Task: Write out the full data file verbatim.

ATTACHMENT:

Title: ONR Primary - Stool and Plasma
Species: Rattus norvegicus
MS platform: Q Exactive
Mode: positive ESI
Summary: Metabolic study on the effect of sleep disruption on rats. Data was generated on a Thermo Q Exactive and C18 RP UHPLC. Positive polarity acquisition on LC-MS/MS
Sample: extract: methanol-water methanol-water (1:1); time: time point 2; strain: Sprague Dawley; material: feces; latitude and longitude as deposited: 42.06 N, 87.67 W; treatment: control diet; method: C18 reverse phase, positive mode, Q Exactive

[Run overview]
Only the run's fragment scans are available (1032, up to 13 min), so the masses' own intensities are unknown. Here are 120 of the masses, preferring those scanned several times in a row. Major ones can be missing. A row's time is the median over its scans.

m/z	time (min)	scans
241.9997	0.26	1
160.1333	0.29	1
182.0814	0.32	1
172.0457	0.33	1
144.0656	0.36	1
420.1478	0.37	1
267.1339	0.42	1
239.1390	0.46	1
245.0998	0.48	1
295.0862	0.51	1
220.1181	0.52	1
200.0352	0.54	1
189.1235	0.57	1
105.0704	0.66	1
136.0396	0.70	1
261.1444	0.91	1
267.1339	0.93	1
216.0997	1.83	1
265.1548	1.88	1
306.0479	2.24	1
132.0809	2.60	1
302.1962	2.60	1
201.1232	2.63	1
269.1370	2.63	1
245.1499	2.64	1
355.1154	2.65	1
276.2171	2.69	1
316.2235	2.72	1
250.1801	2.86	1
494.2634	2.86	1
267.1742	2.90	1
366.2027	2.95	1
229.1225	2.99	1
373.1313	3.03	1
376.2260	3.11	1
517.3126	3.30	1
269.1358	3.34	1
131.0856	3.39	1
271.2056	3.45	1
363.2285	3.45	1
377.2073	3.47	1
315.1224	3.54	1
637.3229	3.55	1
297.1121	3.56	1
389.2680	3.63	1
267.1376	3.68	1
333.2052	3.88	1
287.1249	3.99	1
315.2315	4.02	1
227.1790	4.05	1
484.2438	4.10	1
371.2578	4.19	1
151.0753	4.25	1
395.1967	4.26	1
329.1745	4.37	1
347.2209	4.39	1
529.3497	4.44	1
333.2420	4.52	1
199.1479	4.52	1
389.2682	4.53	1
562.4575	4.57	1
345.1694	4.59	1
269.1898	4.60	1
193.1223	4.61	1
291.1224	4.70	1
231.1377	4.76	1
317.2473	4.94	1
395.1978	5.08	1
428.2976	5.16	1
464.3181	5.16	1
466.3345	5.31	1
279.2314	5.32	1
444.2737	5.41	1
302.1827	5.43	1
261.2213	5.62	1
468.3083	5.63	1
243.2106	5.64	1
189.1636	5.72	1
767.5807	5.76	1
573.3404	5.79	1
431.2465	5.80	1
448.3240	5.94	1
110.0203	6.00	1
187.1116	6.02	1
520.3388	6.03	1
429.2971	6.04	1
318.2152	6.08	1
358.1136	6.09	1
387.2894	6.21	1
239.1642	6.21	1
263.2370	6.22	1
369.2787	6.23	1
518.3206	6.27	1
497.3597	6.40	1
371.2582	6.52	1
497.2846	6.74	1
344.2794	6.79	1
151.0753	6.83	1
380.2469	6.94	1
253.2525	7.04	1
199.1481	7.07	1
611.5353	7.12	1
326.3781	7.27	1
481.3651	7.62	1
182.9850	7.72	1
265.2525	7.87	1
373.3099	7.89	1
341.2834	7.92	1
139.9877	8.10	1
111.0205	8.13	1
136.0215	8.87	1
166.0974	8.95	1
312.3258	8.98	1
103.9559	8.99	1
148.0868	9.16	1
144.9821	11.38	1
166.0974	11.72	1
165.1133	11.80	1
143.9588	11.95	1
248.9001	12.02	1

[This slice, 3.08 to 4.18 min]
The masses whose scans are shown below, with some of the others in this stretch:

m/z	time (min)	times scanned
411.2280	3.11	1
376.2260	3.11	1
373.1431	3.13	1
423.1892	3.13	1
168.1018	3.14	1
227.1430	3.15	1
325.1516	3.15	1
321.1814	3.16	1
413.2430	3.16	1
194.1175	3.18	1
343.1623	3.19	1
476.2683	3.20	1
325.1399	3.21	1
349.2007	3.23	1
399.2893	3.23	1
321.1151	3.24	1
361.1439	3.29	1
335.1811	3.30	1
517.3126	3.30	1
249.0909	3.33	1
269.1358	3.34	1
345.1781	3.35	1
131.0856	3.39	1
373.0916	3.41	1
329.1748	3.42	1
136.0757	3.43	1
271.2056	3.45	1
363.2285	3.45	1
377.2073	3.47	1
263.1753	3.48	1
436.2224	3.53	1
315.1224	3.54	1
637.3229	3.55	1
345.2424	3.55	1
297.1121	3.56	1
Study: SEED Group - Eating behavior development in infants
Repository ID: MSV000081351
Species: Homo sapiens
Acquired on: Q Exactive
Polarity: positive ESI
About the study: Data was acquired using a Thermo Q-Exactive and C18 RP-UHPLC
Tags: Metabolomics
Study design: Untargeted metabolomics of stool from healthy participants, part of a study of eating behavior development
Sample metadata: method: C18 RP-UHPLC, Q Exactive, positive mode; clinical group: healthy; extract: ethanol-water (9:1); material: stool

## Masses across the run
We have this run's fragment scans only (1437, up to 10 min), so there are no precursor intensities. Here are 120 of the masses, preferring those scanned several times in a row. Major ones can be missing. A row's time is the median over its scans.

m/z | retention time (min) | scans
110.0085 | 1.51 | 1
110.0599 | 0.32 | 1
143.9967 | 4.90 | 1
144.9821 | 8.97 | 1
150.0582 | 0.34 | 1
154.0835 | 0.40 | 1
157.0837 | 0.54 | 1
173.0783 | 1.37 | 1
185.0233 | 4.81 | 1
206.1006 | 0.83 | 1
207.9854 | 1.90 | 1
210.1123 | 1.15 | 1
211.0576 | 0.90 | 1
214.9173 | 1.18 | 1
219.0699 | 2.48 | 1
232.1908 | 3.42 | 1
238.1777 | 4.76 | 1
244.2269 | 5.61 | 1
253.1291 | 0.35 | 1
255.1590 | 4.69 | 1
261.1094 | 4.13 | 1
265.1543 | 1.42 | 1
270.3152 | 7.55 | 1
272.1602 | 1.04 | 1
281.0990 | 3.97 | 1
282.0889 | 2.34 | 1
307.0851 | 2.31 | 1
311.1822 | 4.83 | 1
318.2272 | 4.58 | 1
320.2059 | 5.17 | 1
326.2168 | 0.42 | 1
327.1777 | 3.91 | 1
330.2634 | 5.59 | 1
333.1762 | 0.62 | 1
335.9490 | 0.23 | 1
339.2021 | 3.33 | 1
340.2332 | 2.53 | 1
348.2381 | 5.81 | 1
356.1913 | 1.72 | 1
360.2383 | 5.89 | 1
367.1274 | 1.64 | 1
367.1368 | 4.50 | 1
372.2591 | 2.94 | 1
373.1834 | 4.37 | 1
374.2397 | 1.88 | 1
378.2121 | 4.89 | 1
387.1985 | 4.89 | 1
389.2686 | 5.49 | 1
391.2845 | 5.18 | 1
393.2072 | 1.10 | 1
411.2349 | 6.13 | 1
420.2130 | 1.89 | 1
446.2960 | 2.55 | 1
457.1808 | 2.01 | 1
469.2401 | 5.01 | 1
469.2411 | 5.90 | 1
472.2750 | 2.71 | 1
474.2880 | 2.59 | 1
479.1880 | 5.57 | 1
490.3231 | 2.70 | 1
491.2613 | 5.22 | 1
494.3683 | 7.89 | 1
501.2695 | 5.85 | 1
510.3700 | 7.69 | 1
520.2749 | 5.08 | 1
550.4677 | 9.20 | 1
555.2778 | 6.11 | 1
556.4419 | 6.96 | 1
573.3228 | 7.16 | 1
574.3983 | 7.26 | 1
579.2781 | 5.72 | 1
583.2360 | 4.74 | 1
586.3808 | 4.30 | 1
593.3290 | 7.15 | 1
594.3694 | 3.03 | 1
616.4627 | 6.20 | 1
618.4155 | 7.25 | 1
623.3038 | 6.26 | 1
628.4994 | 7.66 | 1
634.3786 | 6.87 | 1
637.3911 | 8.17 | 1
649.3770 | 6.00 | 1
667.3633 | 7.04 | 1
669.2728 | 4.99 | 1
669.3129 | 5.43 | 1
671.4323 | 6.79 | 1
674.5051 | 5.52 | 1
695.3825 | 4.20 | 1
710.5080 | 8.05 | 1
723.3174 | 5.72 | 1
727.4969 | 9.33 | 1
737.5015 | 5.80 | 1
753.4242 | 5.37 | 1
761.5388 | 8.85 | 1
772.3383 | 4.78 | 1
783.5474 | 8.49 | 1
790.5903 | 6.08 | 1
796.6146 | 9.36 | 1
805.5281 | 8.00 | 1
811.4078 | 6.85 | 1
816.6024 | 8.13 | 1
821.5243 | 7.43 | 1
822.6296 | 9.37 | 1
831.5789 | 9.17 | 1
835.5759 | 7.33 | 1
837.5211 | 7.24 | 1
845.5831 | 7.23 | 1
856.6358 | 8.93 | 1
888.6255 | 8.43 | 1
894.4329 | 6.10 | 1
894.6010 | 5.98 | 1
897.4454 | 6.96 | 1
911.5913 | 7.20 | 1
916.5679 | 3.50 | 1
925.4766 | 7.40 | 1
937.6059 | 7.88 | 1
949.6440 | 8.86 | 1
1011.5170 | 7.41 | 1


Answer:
Title: ONR Primary - Stool and Plasma
Species: Rattus norvegicus
MS platform: Q Exactive
Mode: positive ESI
Summary: Metabolic study on the effect of sleep disruption on rats. Data was generated on a Thermo Q Exactive and C18 RP UHPLC. Positive polarity acquisition on LC-MS/MS
Sample: extract: methanol-water methanol-water (1:1); time: time point 2; strain: Sprague Dawley; material: feces; latitude and longitude as deposited: 42.06 N, 87.67 W; treatment: control diet; method: C18 reverse phase, positive mode, Q Exactive

[Run overview]
Only the run's fragment scans are available (1032, up to 13 min), so the masses' own intensities are unknown. Here are 120 of the masses, preferring those scanned several times in a row. Major ones can be missing. A row's time is the median over its scans.

m/z	time (min)	scans
241.9997	0.26	1
160.1333	0.29	1
182.0814	0.32	1
172.0457	0.33	1
144.0656	0.36	1
420.1478	0.37	1
267.1339	0.42	1
239.1390	0.46	1
245.0998	0.48	1
295.0862	0.51	1
220.1181	0.52	1
200.0352	0.54	1
189.1235	0.57	1
105.0704	0.66	1
136.0396	0.70	1
261.1444	0.91	1
267.1339	0.93	1
216.0997	1.83	1
265.1548	1.88	1
306.0479	2.24	1
132.0809	2.60	1
302.1962	2.60	1
201.1232	2.63	1
269.1370	2.63	1
245.1499	2.64	1
355.1154	2.65	1
276.2171	2.69	1
316.2235	2.72	1
250.1801	2.86	1
494.2634	2.86	1
267.1742	2.90	1
366.2027	2.95	1
229.1225	2.99	1
373.1313	3.03	1
376.2260	3.11	1
517.3126	3.30	1
269.1358	3.34	1
131.0856	3.39	1
271.2056	3.45	1
363.2285	3.45	1
377.2073	3.47	1
315.1224	3.54	1
637.3229	3.55	1
297.1121	3.56	1
389.2680	3.63	1
267.1376	3.68	1
333.2052	3.88	1
287.1249	3.99	1
315.2315	4.02	1
227.1790	4.05	1
484.2438	4.10	1
371.2578	4.19	1
151.0753	4.25	1
395.1967	4.26	1
329.1745	4.37	1
347.2209	4.39	1
529.3497	4.44	1
333.2420	4.52	1
199.1479	4.52	1
389.2682	4.53	1
562.4575	4.57	1
345.1694	4.59	1
269.1898	4.60	1
193.1223	4.61	1
291.1224	4.70	1
231.1377	4.76	1
317.2473	4.94	1
395.1978	5.08	1
428.2976	5.16	1
464.3181	5.16	1
466.3345	5.31	1
279.2314	5.32	1
444.2737	5.41	1
302.1827	5.43	1
261.2213	5.62	1
468.3083	5.63	1
243.2106	5.64	1
189.1636	5.72	1
767.5807	5.76	1
573.3404	5.79	1
431.2465	5.80	1
448.3240	5.94	1
110.0203	6.00	1
187.1116	6.02	1
520.3388	6.03	1
429.2971	6.04	1
318.2152	6.08	1
358.1136	6.09	1
387.2894	6.21	1
239.1642	6.21	1
263.2370	6.22	1
369.2787	6.23	1
518.3206	6.27	1
497.3597	6.40	1
371.2582	6.52	1
497.2846	6.74	1
344.2794	6.79	1
151.0753	6.83	1
380.2469	6.94	1
253.2525	7.04	1
199.1481	7.07	1
611.5353	7.12	1
326.3781	7.27	1
481.3651	7.62	1
182.9850	7.72	1
265.2525	7.87	1
373.3099	7.89	1
341.2834	7.92	1
139.9877	8.10	1
111.0205	8.13	1
136.0215	8.87	1
166.0974	8.95	1
312.3258	8.98	1
103.9559	8.99	1
148.0868	9.16	1
144.9821	11.38	1
166.0974	11.72	1
165.1133	11.80	1
143.9588	11.95	1
248.9001	12.02	1

[This slice, 3.08 to 4.18 min]
The masses whose scans are shown below, with some of the others in this stretch:

m/z	time (min)	times scanned
411.2280	3.11	1
376.2260	3.11	1
373.1431	3.13	1
423.1892	3.13	1
168.1018	3.14	1
227.1430	3.15	1
325.1516	3.15	1
321.1814	3.16	1
413.2430	3.16	1
194.1175	3.18	1
343.1623	3.19	1
476.2683	3.20	1
325.1399	3.21	1
349.2007	3.23	1
399.2893	3.23	1
321.1151	3.24	1
361.1439	3.29	1
335.1811	3.30	1
517.3126	3.30	1
249.0909	3.33	1
269.1358	3.34	1
345.1781	3.35	1
131.0856	3.39	1
373.0916	3.41	1
329.1748	3.42	1
136.0757	3.43	1
271.2056	3.45	1
363.2285	3.45	1
377.2073	3.47	1
263.1753	3.48	1
436.2224	3.53	1
315.1224	3.54	1
637.3229	3.55	1
345.2424	3.55	1
297.1121	3.56	1
Study: SEED Group - Eating behavior development in infants
Repository ID: MSV000081351
Species: Homo sapiens
Acquired on: Q Exactive
Polarity: positive ESI
About the study: Data was acquired using a Thermo Q-Exactive and C18 RP-UHPLC
Tags: Metabolomics
Study design: Untargeted metabolomics of stool from healthy participants, part of a study of eating behavior development
Sample metadata: method: C18 RP-UHPLC, Q Exactive, positive mode; clinical group: healthy; extract: ethanol-water (9:1); material: stool

## Masses across the run
We have this run's fragment scans only (1437, up to 10 min), so there are no precursor intensities. Here are 120 of the masses, preferring those scanned several times in a row. Major ones can be missing. A row's time is the median over its scans.

m/z | retention time (min) | scans
110.0085 | 1.51 | 1
110.0599 | 0.32 | 1
143.9967 | 4.90 | 1
144.9821 | 8.97 | 1
150.0582 | 0.34 | 1
154.0835 | 0.40 | 1
157.0837 | 0.54 | 1
173.0783 | 1.37 | 1
185.0233 | 4.81 | 1
206.1006 | 0.83 | 1
207.9854 | 1.90 | 1
210.1123 | 1.15 | 1
211.0576 | 0.90 | 1
214.9173 | 1.18 | 1
219.0699 | 2.48 | 1
232.1908 | 3.42 | 1
238.1777 | 4.76 | 1
244.2269 | 5.61 | 1
253.1291 | 0.35 | 1
255.1590 | 4.69 | 1
261.1094 | 4.13 | 1
265.1543 | 1.42 | 1
270.3152 | 7.55 | 1
272.1602 | 1.04 | 1
281.0990 | 3.97 | 1
282.0889 | 2.34 | 1
307.0851 | 2.31 | 1
311.1822 | 4.83 | 1
318.2272 | 4.58 | 1
320.2059 | 5.17 | 1
326.2168 | 0.42 | 1
327.1777 | 3.91 | 1
330.2634 | 5.59 | 1
333.1762 | 0.62 | 1
335.9490 | 0.23 | 1
339.2021 | 3.33 | 1
340.2332 | 2.53 | 1
348.2381 | 5.81 | 1
356.1913 | 1.72 | 1
360.2383 | 5.89 | 1
367.1274 | 1.64 | 1
367.1368 | 4.50 | 1
372.2591 | 2.94 | 1
373.1834 | 4.37 | 1
374.2397 | 1.88 | 1
378.2121 | 4.89 | 1
387.1985 | 4.89 | 1
389.2686 | 5.49 | 1
391.2845 | 5.18 | 1
393.2072 | 1.10 | 1
411.2349 | 6.13 | 1
420.2130 | 1.89 | 1
446.2960 | 2.55 | 1
457.1808 | 2.01 | 1
469.2401 | 5.01 | 1
469.2411 | 5.90 | 1
472.2750 | 2.71 | 1
474.2880 | 2.59 | 1
479.1880 | 5.57 | 1
490.3231 | 2.70 | 1
491.2613 | 5.22 | 1
494.3683 | 7.89 | 1
501.2695 | 5.85 | 1
510.3700 | 7.69 | 1
520.2749 | 5.08 | 1
550.4677 | 9.20 | 1
555.2778 | 6.11 | 1
556.4419 | 6.96 | 1
573.3228 | 7.16 | 1
574.3983 | 7.26 | 1
579.2781 | 5.72 | 1
583.2360 | 4.74 | 1
586.3808 | 4.30 | 1
593.3290 | 7.15 | 1
594.3694 | 3.03 | 1
616.4627 | 6.20 | 1
618.4155 | 7.25 | 1
623.3038 | 6.26 | 1
628.4994 | 7.66 | 1
634.3786 | 6.87 | 1
637.3911 | 8.17 | 1
649.3770 | 6.00 | 1
667.3633 | 7.04 | 1
669.2728 | 4.99 | 1
669.3129 | 5.43 | 1
671.4323 | 6.79 | 1
674.5051 | 5.52 | 1
695.3825 | 4.20 | 1
710.5080 | 8.05 | 1
723.3174 | 5.72 | 1
727.4969 | 9.33 | 1
737.5015 | 5.80 | 1
753.4242 | 5.37 | 1
761.5388 | 8.85 | 1
772.3383 | 4.78 | 1
783.5474 | 8.49 | 1
790.5903 | 6.08 | 1
796.6146 | 9.36 | 1
805.5281 | 8.00 | 1
811.4078 | 6.85 | 1
816.6024 | 8.13 | 1
821.5243 | 7.43 | 1
822.6296 | 9.37 | 1
831.5789 | 9.17 | 1
835.5759 | 7.33 | 1
837.5211 | 7.24 | 1
845.5831 | 7.23 | 1
856.6358 | 8.93 | 1
888.6255 | 8.43 | 1
894.4329 | 6.10 | 1
894.6010 | 5.98 | 1
897.4454 | 6.96 | 1
911.5913 | 7.20 | 1
916.5679 | 3.50 | 1
925.4766 | 7.40 | 1
937.6059 | 7.88 | 1
949.6440 | 8.86 | 1
1011.5170 | 7.41 | 1